Teacher Dan Royals has called on the public to be wary of the imminent dangers of energy drinks, claiming that their overconsumption leads to body tissue becoming blistered and eaten away.
WARNING: The following photo may offend sensibilities
“Who drinks energy drinks? Addicted to them? You may want to think again”, he noted in a Facebook post, posting a picture on the subject and further adding:
“Have a look at the second pic… That’s what that s*** does to your tongue, imagine what’s it like on your internals?”
Dan revealed his doctor’s verdict that excessive sugar, with any energy drink containing up till 13 teaspoons of it, and various chemicals, including preservatives found there, were likely to blame for pieces of his flesh being eaten away.
He confessed to drinking no fewer than 5-6 such drinks a day “until recently”, when the problem with his tongue first started to arise, while the teacher stressed his dental care had always been sufficient.
“Just to make it clear, I actually do care for my oral health but this is purely from these drinks… I do smoke but has nothing to do with the eating away of my tongue”, Dan pointed out.
He fully agrees with the doctor’s diagnosis, citing WHO researchers who have conducted studies showing that dental cavities, in particular, can occur due to the consumption of acidic and excessively sweet drinks.
“Another study showed that consumption of energy drinks can cause erosion and smear layer removal in the teeth, leading to cervical dentin hypersensitivity”, Dan recounted.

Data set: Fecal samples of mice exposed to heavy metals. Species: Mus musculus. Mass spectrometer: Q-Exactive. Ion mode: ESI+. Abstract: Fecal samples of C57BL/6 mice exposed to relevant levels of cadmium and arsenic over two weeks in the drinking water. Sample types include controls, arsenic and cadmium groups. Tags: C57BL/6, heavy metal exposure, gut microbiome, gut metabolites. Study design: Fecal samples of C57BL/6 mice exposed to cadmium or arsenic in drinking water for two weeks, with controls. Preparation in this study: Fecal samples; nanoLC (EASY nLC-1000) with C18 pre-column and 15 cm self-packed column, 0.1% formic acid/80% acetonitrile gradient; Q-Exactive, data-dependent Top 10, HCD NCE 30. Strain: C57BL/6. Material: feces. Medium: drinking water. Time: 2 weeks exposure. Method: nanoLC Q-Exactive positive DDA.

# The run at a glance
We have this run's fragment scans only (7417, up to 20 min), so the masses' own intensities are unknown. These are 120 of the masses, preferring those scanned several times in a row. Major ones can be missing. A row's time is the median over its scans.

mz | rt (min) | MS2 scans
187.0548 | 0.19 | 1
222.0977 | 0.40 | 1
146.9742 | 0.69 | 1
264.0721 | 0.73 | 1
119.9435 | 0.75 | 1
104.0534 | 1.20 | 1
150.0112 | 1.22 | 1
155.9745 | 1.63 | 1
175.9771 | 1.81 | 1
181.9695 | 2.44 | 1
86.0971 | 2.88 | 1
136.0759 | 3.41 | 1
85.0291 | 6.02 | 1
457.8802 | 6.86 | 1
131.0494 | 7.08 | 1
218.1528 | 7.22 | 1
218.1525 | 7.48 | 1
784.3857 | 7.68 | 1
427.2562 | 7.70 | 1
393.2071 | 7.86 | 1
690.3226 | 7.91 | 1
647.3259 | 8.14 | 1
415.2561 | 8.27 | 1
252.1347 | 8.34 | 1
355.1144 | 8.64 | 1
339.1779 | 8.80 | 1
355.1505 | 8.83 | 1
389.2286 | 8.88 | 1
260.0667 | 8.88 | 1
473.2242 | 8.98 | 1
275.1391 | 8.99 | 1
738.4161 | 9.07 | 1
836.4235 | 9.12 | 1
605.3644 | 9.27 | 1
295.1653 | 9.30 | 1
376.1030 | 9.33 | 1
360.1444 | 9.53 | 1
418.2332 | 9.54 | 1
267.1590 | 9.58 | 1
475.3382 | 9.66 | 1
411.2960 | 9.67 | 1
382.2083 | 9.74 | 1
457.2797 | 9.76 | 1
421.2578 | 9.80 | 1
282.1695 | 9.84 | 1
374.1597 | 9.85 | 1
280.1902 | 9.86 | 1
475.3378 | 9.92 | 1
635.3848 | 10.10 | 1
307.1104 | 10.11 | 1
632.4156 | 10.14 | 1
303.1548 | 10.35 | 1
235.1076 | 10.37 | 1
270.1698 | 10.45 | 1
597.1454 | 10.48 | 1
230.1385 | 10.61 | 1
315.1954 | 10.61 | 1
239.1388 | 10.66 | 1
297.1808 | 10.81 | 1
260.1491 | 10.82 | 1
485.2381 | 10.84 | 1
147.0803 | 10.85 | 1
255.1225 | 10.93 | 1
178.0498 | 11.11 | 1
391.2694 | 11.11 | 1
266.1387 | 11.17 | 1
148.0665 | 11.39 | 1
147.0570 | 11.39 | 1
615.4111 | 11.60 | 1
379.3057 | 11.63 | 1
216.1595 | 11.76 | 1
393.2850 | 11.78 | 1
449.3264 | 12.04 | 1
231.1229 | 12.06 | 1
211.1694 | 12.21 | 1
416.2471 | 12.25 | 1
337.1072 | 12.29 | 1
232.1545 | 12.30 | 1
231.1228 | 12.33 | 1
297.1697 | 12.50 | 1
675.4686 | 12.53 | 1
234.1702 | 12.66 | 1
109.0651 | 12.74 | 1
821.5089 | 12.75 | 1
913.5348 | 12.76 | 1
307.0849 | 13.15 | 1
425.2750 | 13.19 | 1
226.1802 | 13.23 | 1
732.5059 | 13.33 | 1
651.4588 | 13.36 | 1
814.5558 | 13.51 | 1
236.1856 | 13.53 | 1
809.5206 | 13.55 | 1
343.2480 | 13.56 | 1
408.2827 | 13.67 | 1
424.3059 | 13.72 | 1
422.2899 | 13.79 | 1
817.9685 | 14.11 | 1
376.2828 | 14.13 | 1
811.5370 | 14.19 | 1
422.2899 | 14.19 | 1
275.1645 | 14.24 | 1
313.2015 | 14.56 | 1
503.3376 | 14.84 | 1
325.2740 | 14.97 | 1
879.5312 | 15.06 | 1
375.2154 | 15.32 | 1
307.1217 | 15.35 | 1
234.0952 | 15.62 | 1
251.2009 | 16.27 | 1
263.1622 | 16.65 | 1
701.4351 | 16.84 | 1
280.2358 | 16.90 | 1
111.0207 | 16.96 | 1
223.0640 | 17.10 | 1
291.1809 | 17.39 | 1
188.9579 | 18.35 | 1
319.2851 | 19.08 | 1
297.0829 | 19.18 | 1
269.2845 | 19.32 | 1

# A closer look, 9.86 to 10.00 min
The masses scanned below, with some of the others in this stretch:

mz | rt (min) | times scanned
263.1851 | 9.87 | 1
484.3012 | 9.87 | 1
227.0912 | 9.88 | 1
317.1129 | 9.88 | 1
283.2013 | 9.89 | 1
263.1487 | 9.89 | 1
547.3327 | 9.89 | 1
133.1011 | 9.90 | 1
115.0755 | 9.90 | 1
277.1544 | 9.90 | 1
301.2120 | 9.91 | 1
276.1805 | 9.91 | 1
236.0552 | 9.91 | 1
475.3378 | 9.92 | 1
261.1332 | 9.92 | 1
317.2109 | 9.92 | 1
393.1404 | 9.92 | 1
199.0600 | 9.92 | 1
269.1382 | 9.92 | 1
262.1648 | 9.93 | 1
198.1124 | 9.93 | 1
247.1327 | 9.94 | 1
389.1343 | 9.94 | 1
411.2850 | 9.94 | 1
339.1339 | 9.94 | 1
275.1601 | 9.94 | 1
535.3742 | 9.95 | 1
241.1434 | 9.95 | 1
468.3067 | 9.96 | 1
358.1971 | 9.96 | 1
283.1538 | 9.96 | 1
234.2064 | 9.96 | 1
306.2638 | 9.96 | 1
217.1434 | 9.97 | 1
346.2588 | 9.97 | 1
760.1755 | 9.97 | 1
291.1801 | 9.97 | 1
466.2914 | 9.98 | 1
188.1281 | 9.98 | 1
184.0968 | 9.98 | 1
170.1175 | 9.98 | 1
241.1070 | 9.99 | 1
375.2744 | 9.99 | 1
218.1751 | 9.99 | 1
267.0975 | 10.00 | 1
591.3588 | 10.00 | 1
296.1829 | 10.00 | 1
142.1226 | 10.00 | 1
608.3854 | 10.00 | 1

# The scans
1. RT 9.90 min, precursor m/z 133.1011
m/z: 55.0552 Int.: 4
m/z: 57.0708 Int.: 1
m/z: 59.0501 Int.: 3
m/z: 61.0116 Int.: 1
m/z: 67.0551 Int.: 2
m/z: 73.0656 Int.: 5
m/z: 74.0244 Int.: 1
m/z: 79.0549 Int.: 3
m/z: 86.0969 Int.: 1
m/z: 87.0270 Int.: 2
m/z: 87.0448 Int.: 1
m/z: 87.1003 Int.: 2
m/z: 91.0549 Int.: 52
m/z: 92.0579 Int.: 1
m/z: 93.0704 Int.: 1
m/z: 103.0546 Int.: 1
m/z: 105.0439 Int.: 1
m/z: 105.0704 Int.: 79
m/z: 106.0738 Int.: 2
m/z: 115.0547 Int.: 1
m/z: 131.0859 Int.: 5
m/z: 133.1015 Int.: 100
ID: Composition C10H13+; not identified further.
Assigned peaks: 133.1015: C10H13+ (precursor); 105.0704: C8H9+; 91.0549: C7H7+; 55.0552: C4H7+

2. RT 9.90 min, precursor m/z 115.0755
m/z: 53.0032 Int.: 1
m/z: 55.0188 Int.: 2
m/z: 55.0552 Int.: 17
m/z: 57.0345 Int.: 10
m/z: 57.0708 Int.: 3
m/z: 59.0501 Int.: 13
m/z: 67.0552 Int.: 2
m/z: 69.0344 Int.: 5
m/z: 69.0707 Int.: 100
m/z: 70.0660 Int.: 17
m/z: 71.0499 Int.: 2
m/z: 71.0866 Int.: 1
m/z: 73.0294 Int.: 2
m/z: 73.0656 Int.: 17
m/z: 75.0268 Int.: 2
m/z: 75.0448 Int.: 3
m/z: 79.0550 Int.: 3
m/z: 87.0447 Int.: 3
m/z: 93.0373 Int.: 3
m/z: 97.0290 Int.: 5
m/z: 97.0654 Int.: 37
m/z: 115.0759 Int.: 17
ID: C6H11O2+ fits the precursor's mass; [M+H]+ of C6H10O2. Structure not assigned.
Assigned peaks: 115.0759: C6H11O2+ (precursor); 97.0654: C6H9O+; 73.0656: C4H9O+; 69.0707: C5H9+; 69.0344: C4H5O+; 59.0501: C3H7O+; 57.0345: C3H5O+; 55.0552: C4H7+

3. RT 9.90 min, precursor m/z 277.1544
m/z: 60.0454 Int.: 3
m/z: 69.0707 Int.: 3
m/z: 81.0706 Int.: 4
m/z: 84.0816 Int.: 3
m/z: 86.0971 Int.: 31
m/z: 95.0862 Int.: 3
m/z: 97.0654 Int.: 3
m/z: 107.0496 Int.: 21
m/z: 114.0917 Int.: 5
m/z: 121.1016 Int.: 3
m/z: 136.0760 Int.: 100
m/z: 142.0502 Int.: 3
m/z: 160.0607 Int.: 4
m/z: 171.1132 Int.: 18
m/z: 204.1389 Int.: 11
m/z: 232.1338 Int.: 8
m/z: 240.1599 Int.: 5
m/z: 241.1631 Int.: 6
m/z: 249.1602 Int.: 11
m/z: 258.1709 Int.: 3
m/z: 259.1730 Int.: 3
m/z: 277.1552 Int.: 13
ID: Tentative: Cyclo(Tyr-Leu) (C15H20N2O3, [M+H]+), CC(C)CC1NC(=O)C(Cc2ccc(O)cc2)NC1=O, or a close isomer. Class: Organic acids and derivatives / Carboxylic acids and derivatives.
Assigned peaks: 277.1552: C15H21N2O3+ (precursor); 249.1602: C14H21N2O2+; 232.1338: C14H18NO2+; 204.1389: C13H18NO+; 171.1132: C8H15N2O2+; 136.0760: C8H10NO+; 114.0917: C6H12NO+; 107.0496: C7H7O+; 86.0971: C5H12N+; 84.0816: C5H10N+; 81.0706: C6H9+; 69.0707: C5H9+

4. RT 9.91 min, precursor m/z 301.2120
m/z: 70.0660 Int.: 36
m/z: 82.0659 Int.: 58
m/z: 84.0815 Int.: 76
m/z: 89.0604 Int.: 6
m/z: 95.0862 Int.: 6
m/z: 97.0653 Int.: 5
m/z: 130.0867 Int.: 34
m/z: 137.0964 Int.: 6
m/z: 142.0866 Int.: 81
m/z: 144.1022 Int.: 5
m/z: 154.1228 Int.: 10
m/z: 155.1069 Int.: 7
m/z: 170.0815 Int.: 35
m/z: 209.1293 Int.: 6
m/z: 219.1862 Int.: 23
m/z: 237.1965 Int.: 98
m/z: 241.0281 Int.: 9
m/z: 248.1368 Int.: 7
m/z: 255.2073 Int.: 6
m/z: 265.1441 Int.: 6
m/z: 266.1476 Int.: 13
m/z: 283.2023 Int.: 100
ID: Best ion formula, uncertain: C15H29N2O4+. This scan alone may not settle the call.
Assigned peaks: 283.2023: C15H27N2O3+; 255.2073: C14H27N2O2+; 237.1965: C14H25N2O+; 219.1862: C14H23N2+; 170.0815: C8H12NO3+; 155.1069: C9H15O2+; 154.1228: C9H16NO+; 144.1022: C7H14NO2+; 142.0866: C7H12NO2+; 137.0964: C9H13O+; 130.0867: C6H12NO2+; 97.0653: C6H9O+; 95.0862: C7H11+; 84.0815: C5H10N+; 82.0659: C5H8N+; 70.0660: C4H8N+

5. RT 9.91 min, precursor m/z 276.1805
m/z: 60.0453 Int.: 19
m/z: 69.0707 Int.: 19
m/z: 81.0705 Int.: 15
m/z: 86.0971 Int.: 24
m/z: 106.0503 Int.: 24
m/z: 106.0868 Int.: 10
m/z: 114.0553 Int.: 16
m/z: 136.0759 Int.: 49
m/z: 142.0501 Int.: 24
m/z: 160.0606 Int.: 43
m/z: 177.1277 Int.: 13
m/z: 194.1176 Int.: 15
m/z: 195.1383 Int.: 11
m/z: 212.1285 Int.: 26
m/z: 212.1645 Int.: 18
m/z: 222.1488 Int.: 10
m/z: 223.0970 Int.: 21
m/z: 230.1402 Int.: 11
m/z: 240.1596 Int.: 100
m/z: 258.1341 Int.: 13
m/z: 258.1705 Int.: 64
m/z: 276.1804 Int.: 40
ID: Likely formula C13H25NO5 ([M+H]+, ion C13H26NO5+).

Energy Drink Hazards in Close-Up
When affected by excessive sugar levels, blood vessels are known to severely decrease in flexibility, as cells that line them respond to food-derived fats and sugars absorbed in the blood. Along with ruining certain cells, excessive sugar makes vessels more prone to the build-up of cholesterol, which in turn leads to cardiovascular diseases.
The researchers believe that caffeine, taurine, sugar, and herbal ingredients, all typically found in energy drinks, have an adverse effect on the endothelium, the lining of the blood vessels, causing injuries to the tongue and, in the long run, to other tissue.
Caffeine, taken separately, can cause the walls of blood vessels to contract and narrow down, which may be dangerous given the fact that it also releases additional stress hormones, adrenaline, which increases blood pressure in the narrowed vessels, and thus add to general irritability.